What To Know About DA's Subpoena Of Cedric Johnson

June 25, 2023 0 By JohnValbyNation

TUSCALOOSA, AL — The Tuscaloosa County District Attorney’s Office has issued two subpoenas ahead of the May 24 hearing for former Alabama basketball player Darius Miles and Maryland native Michael Davis, who are both accused of capital murder in the Jan. 15 shooting death of Jamea Harris.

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Court documents obtained by Patch show that subpoenas were issued Monday for Tuscaloosa Violent Crimes Unit investigator Branden Culpepper and Cedric Johnson — Harris’s longtime boyfriend and the father of her child.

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As Patch previously reported, Johnson shot Davis twice during the altercation on Grace Street, which followed a brief verbal spat on The Strip just seven minutes before shots were fired.

Investigators insist that Davis, using a gun legally owned by Miles, fired the fatal shot that killed Harris. Both men were charged with capital murder roughly 15 hours after the shooting and have been in jail ever since, both denied bond.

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Many questions have been raised in the months that followed, particularly relating to who was acting in self-defense during the shooting.

The defense teams for both suspects have argued at every turn that their clients were the victims the morning of Jan. 15, while investigators and prosecutors have argued that it was an act of pre-meditated violence not just on the part of Davis, but also by Miles, who has been accused of providing his gun to be knowingly used in the commission of a violent crime.

Click here to read the in-depth, second-by-second account of the fatal shooting published by Tuscaloosa Patch in March.

Following the news that the two latest subpoenas had been issued, here’s a quick rundown of important things to know:

The subpoena for Johnson must now be served. It’s worth noting that Johnson appears to be the star witness for the prosecution, so it would arguably be a much bigger story if the District Attorney’s office did not subpoena him for the upcoming hearing on May 24.

The upcoming hearing on May 24. While this will be a bond hearing for Miles and Davis, it will also be a hearing that covers all other motions filed by the defense, including the motion by defense attorney Mary Turner for certain discovery documents. During this part of the hearing, Circuit Court Judge Daniel Pruet will also determine if the defense has been provided all of the discovery documents to which they are entitled.

Defense attorneys have failed in their attempts to serve their subpoena on Johnson. This can be interpreted in different ways, the first possibility being that Johnson was already in communication with prosecutors and was evading being served by the defense. Another possible scenario would be that Johnson is indeed trying to avoid going under oath to testify as to the circumstances of that night, as the defense has argued.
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No subpoenas issued for other potential witnesses. As Patch has previously reported, another focus of the defense during the court proceedings thus far has been Birmingham-area native Shu’Bonte Greene. Greene is one of the individuals who met with Johnson in the minutes just prior to the shooting, during an interaction where someone can be seen retrieving something from the truck of the red Chevy Impala driven by Greene. Greene, who has an extensive criminal record, was served his subpoena to testify during the preliminary hearing in February, but did not show up to court.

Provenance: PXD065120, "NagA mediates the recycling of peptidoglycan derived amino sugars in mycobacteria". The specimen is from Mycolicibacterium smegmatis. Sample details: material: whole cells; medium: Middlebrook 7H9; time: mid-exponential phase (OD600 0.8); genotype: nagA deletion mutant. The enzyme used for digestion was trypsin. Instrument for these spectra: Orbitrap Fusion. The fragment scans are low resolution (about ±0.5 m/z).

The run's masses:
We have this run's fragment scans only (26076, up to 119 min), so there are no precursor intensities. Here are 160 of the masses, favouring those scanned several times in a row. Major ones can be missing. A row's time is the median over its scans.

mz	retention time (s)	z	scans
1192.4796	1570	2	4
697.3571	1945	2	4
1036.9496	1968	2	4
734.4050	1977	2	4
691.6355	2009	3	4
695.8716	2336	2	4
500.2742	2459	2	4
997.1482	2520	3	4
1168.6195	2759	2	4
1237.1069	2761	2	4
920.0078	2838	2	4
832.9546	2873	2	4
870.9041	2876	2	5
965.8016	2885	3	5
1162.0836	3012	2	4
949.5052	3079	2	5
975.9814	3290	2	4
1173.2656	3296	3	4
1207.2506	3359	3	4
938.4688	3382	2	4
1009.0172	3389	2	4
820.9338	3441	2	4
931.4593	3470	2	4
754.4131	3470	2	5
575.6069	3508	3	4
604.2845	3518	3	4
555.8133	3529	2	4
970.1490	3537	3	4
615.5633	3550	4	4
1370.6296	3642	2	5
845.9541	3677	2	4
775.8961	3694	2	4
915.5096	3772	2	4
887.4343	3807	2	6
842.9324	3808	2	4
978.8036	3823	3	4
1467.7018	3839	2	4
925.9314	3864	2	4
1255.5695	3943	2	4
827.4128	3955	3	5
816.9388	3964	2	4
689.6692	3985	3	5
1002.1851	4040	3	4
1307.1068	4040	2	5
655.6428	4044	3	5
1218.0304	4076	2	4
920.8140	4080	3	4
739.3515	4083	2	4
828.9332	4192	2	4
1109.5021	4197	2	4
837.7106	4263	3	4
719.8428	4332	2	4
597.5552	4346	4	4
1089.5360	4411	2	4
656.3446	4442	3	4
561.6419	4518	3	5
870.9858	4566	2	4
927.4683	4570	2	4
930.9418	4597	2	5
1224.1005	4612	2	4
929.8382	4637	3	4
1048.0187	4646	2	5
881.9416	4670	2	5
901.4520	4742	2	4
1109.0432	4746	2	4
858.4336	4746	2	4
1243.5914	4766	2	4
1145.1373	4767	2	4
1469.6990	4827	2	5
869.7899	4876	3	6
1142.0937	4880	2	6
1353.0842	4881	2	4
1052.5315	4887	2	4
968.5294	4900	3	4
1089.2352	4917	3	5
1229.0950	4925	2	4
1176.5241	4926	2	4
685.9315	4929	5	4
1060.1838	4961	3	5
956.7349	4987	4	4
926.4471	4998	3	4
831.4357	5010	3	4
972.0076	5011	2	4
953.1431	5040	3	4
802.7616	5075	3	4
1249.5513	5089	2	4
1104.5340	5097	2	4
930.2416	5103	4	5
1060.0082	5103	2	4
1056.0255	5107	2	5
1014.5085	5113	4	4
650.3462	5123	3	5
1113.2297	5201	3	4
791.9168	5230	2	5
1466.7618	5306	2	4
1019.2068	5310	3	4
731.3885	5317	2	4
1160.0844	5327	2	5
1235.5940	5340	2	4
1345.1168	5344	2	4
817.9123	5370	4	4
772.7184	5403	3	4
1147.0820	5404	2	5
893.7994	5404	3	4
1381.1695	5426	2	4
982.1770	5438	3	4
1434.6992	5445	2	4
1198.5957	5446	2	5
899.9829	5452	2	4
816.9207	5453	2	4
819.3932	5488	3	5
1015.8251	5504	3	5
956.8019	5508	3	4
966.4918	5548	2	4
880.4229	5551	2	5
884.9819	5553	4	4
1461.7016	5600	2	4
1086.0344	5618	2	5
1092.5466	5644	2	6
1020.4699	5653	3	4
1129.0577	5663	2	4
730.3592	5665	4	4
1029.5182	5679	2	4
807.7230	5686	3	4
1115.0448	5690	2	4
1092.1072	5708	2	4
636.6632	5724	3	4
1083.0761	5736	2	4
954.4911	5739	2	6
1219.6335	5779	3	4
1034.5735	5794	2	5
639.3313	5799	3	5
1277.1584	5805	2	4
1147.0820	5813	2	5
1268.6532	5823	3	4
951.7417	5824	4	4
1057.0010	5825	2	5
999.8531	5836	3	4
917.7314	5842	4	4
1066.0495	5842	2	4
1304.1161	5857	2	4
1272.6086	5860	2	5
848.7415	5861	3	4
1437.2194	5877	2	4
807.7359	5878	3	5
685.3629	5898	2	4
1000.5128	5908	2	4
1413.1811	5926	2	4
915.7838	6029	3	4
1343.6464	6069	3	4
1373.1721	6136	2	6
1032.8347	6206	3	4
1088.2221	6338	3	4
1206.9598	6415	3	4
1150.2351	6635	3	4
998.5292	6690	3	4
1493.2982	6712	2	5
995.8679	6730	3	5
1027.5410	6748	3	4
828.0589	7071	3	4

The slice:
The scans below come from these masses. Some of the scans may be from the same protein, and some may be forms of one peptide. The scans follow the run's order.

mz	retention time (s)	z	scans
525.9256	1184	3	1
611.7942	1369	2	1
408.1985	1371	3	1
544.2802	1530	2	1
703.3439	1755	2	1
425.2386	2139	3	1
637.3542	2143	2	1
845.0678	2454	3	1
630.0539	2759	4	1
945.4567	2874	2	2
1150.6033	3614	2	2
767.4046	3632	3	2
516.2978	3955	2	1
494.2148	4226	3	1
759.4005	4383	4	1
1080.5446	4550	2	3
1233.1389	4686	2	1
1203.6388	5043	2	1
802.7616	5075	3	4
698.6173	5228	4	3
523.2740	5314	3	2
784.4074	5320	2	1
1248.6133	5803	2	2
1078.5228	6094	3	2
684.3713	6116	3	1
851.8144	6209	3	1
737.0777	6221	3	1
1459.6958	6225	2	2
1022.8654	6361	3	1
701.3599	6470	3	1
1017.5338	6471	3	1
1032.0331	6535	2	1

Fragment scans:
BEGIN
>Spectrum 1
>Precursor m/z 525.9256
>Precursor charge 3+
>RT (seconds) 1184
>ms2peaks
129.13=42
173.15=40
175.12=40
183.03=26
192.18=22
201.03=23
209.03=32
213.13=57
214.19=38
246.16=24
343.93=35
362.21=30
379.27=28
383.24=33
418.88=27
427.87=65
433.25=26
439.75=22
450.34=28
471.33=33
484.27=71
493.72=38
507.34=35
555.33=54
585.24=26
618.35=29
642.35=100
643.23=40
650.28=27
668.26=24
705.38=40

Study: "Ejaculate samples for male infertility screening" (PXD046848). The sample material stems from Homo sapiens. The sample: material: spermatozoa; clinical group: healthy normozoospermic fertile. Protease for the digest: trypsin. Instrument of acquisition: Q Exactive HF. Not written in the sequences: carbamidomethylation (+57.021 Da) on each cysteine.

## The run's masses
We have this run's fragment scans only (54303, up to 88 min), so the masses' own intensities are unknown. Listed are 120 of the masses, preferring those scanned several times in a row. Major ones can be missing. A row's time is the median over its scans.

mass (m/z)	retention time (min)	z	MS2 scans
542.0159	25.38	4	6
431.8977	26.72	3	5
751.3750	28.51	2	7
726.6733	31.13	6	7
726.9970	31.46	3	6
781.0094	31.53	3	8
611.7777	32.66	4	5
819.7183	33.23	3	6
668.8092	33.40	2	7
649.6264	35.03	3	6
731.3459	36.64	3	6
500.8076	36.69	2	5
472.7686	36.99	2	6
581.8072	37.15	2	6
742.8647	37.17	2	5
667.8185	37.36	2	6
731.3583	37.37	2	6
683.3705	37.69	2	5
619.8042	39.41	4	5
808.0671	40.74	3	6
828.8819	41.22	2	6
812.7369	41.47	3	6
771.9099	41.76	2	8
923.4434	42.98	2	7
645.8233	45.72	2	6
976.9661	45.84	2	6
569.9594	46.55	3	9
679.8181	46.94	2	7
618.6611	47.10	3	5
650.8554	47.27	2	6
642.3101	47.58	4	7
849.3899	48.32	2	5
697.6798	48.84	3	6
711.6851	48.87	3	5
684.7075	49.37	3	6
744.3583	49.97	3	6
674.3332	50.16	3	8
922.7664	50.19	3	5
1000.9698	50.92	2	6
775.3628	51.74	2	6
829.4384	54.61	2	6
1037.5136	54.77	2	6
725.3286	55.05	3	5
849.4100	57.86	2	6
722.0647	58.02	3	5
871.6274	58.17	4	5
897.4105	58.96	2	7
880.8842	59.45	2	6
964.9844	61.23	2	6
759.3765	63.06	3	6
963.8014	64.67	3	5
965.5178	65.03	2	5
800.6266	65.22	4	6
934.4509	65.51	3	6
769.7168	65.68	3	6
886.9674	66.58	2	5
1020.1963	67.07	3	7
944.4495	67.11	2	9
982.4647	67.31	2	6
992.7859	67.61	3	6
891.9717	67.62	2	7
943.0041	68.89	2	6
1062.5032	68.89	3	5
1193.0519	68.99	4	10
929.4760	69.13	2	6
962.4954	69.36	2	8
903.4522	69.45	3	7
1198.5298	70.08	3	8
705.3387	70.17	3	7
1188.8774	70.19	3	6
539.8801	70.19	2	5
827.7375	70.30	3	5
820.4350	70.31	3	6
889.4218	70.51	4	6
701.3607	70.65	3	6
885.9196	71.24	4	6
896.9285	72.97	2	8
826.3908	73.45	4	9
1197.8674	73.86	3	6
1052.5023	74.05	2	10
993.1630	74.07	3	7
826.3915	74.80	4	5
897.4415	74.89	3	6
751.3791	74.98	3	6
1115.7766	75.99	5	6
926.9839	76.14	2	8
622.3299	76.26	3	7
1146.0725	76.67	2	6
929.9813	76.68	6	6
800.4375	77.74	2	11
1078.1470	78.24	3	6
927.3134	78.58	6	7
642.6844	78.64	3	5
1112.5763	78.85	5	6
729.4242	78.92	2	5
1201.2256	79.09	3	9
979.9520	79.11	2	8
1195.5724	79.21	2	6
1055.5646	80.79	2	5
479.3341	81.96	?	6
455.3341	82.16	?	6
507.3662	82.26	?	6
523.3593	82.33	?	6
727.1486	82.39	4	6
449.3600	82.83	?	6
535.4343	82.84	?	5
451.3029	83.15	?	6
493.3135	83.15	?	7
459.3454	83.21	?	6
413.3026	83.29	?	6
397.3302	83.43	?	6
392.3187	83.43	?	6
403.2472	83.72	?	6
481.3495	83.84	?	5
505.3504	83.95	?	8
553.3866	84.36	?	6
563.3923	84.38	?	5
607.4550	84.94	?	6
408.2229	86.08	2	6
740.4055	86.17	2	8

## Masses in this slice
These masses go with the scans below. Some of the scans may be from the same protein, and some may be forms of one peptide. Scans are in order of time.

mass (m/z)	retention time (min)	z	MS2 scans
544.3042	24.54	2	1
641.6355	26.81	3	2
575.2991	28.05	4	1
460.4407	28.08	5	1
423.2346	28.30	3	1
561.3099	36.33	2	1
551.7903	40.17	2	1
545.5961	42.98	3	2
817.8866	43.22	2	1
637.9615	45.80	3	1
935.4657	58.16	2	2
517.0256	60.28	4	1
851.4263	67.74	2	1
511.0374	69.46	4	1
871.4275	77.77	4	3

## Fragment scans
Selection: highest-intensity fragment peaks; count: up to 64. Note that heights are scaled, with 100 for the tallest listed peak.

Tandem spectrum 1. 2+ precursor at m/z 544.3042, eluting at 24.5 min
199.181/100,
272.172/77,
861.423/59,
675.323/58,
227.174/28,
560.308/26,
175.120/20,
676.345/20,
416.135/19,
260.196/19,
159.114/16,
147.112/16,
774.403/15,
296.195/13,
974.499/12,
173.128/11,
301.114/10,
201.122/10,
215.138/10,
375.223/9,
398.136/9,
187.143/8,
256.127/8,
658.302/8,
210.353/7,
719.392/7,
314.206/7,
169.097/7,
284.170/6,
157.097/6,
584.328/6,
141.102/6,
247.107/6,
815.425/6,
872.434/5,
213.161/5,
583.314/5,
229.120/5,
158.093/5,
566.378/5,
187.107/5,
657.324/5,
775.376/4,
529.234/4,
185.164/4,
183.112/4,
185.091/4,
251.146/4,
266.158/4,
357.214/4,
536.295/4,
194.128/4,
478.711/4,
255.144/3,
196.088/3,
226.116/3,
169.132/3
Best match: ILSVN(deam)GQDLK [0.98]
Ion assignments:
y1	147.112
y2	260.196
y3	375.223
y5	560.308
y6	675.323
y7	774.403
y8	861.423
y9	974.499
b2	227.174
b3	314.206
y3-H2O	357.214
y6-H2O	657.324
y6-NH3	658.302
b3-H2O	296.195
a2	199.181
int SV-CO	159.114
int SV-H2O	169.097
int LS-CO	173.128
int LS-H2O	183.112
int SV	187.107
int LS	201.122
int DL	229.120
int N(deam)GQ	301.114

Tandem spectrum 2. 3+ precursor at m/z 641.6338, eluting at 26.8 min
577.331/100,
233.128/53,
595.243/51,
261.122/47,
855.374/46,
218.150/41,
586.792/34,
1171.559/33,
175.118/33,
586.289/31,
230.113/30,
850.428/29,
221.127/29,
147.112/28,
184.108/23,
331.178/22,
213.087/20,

Asia Humphrey, a junior at the University of Alabama who is related to Harris, was in the back seat of Harris’ Jeep during the shooting the morning of Jan. 15. To date, little to no sworn testimony given by Humphrey in court has corroborated testimony provided by Johnson to investigators and relayed by Culpepper during the preliminary hearing. While Humphrey is a witness for the state, she was subpoenaed by the Turner Law Group to testify at the preliminary hearing and did so.

Why does Johnson’s subpoena matter? Again, this can be interpreted in several different ways, the most likely being that he will be used by the District Attorney’s Office as the star witness during the May 24 bond hearing, but also at the inevitable immunity hearing that will be held before the case goes to a jury trial. During an immunity hearing, the judge presiding over the case is given all of the available evidence to then determine if any of the parties clearly acted in self-defense. This would then allow the judge to rule on the case, thus avoiding a costly and lengthy trial. However, as is the case in many instances, if any questions are raised during the immunity hearing that could lend doubt to a clear-cut case of self-defense, then the judge will allow the matter to proceed to a jury trial.

It’s crucial to note that during the bond hearing, if Judge Pruet allows Johnson to testify, he will be subject to cross examination by the defense. However, if Johnson declines to show up at the immunity hearing or at trial, the District Attorney’s Office could attempt to use his testimony in the aforementioned proceedings as prosecutors build their case against Davis and Miles.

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